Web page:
I enjoyed every minute of it.
The only irksome element of my work back in 2010 was a headteacher, creaking towards retirement, who wanted to keep me in my place until he had clawed his way over the finishing line. This was around the time that GCSE English Language and Maths became the be-all-and-end-all of secondary school accountability, so I could hardly blame him for refusing my many pleas to abandon my post for an SLT position. He sated me with an assortment of ‘associate’ roles and pet projects, but the window of real opportunity was firmly boarded-up. Thankfully for both of us, in the summer of 2010, he finally retired.
That September, 2010, a new headteacher strode in, and it felt like someone opening a window and letting a cooling breeze whoosh through the corridors and the classrooms. His approach to headship seemed so assured and confident in comparison to anything I had known: he announced that he wouldn’t change anything on a whim, but would spend a lot of time listening and reflecting. I met him several times during that period of reflection, and, towards the end of it, he appointed me as assistant headteacher. Of course, the talent he spotted was as much in those who worked with me within the English team as it was in me, and in this one action he released a wave of energy and talent through the department and the school.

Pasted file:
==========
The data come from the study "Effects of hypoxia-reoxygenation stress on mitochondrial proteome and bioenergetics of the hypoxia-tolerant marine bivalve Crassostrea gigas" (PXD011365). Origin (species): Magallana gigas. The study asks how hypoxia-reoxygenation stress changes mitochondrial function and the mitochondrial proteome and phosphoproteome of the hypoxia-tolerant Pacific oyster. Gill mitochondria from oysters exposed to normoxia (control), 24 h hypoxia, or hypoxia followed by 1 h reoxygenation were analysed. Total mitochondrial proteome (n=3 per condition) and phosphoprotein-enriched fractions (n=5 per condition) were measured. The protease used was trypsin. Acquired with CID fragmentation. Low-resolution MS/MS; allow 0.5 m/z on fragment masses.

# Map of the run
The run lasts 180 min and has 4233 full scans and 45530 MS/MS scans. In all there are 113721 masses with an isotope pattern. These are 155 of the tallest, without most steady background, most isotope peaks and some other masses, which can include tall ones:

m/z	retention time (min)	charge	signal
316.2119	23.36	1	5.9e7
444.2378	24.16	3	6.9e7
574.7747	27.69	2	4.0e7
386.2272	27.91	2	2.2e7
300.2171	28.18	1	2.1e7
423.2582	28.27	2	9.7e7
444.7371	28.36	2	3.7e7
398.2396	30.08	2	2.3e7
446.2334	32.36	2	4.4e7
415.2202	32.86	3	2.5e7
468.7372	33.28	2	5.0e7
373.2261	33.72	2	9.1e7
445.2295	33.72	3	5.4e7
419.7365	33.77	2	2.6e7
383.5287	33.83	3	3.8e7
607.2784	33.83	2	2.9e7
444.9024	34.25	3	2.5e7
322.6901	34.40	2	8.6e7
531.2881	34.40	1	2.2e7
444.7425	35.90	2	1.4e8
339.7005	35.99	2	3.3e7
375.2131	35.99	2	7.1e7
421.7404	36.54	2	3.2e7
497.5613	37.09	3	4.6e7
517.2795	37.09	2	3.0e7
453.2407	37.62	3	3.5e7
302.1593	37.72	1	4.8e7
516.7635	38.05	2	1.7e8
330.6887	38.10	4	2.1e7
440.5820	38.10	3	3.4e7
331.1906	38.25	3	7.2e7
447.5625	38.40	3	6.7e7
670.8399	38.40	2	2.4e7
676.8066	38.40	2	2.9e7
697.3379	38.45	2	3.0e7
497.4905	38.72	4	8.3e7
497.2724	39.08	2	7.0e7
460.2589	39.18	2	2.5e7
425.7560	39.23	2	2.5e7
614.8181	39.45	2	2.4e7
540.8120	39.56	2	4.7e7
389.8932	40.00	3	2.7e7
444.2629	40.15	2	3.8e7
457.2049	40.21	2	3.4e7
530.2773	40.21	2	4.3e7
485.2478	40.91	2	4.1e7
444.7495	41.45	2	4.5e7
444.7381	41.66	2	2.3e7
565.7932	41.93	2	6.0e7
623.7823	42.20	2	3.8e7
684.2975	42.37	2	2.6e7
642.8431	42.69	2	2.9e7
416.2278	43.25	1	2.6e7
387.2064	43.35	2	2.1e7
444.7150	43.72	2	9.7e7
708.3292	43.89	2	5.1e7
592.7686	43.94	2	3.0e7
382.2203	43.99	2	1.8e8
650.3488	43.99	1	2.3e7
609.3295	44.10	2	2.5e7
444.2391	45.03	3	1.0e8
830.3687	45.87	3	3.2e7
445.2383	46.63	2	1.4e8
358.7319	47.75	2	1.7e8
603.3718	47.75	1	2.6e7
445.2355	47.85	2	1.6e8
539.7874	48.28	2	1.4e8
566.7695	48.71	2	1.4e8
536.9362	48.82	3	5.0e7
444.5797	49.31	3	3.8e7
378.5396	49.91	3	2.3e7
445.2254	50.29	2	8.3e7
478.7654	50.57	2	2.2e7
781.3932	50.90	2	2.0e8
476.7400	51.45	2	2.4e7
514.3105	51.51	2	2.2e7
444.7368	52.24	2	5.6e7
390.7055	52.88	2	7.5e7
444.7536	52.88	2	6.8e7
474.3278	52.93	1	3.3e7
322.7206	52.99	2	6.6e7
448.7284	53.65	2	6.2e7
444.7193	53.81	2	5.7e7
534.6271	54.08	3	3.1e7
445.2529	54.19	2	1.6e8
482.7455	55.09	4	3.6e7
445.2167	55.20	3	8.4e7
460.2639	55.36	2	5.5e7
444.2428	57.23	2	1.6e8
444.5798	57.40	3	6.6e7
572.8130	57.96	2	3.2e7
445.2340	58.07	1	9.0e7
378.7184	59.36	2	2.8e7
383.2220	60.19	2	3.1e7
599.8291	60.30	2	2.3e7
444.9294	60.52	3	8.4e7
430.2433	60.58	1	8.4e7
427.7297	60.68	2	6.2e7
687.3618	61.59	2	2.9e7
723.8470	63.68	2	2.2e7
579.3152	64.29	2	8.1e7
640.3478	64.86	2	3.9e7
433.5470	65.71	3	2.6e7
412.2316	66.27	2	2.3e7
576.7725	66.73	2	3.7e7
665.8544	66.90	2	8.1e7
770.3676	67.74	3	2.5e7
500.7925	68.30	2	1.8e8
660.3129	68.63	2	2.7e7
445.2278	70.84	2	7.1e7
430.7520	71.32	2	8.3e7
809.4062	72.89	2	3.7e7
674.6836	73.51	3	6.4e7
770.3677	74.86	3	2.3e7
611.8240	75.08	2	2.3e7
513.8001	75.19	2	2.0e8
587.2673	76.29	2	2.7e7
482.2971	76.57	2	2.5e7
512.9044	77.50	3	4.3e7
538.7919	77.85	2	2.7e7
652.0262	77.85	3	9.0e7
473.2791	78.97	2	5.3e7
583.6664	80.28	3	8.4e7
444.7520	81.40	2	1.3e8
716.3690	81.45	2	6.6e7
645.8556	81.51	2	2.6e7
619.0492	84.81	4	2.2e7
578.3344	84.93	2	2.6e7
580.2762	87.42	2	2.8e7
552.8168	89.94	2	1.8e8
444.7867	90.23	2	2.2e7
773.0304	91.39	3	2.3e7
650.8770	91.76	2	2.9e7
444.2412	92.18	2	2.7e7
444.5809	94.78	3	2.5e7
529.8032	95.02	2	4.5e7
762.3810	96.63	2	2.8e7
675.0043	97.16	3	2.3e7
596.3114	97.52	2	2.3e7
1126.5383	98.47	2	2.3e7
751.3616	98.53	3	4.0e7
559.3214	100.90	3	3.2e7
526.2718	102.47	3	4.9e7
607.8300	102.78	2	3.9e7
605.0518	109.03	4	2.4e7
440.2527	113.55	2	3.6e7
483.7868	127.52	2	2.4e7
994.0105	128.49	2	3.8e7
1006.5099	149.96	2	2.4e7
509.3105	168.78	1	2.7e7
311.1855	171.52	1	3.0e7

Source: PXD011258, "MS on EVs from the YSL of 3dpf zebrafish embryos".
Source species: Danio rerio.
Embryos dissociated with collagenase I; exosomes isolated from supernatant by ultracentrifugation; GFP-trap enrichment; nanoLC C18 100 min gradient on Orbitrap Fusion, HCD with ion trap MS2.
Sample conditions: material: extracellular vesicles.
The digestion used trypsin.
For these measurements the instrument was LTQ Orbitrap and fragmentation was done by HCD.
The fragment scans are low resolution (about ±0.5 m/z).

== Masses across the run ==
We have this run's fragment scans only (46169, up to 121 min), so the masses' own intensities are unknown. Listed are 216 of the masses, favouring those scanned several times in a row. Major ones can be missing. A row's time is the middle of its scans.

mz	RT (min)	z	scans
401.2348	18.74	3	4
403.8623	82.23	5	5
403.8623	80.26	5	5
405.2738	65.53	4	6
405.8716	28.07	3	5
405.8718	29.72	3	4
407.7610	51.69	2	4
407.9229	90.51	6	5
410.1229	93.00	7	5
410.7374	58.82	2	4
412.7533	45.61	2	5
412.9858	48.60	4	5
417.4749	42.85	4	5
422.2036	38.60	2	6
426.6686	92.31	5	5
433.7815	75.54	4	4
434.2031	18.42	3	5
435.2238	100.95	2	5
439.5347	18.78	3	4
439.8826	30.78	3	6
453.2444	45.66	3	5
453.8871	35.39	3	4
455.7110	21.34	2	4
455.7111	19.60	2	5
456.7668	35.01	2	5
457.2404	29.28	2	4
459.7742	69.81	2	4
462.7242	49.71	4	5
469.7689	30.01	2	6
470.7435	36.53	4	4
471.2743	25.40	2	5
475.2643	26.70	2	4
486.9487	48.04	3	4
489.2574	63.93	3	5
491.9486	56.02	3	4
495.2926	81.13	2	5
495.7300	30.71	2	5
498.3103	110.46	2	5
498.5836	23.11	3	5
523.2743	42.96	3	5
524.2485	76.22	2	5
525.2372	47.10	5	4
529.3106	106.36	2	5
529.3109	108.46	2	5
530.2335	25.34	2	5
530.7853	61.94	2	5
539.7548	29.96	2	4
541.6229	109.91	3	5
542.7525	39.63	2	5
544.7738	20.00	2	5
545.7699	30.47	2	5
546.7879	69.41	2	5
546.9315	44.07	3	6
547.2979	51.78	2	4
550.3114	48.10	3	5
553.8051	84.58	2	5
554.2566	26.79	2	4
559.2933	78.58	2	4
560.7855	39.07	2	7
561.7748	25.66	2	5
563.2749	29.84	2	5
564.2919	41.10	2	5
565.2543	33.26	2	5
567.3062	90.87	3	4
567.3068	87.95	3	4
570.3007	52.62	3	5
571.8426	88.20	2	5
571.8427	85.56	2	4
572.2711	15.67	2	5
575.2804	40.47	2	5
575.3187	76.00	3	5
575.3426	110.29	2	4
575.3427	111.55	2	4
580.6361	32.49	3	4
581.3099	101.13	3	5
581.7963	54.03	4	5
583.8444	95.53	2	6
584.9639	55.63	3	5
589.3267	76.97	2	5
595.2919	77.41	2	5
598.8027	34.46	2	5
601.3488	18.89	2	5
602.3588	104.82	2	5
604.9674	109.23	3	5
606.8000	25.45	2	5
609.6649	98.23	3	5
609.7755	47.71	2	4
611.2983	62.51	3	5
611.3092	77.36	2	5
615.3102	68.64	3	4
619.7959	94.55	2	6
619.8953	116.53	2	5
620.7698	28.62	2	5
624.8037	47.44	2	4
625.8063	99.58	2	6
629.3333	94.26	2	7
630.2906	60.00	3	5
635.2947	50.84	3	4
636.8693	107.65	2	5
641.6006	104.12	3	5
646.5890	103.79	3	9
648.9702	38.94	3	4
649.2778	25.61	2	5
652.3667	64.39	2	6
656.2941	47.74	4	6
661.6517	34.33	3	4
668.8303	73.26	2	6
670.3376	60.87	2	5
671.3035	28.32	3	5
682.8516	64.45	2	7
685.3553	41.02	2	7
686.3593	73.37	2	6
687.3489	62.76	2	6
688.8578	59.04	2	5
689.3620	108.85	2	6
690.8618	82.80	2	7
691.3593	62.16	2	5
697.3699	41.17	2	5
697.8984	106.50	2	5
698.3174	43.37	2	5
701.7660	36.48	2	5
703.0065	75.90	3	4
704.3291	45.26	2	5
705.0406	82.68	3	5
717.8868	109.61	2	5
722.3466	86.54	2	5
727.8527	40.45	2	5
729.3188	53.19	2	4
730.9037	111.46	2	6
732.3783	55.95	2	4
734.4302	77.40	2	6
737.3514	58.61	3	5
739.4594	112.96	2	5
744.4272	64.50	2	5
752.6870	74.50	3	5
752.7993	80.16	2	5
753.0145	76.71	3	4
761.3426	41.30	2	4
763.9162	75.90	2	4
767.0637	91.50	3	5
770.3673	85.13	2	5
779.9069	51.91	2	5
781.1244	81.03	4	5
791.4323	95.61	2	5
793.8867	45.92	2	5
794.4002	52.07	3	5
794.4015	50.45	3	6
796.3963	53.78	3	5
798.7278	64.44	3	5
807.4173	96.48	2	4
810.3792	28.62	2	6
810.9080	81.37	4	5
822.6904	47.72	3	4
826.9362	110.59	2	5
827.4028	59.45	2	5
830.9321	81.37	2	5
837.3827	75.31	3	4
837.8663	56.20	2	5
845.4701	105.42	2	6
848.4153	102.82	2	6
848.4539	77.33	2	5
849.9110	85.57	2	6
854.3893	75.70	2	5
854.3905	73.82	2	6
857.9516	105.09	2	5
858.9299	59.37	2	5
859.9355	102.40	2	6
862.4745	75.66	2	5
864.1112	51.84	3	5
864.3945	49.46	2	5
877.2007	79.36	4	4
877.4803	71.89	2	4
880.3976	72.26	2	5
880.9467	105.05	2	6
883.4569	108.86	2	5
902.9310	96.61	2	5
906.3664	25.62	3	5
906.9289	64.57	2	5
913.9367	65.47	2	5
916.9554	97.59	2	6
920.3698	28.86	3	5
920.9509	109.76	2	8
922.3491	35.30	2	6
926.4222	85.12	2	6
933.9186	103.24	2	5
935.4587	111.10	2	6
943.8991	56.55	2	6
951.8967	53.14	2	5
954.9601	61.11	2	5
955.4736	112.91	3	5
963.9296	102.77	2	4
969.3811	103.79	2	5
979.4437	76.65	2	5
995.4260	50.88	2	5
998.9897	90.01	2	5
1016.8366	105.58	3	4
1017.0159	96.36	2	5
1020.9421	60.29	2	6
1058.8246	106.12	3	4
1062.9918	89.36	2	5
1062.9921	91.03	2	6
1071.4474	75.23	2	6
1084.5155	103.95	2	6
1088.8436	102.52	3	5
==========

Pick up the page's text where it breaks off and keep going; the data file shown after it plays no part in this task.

Things just kept getting better.
For a while.
Although the school was going from strength to strength, I was spending less time doing what I truly loved – teaching – and more time performing the generic functions of ‘SLT’: endlessly patrolling, cajoling and measuring. I had the enviable position of leading T&L, and I loved the leadership of CPL (or CPD in old money), but I sorely missed the uniqueness of the teacher-student relationship, and the feeling that I was really making individual lives significantly better.
I felt oddly unsatisfied, and I made the easy assumption that I wanted more: responsibility, respect, money.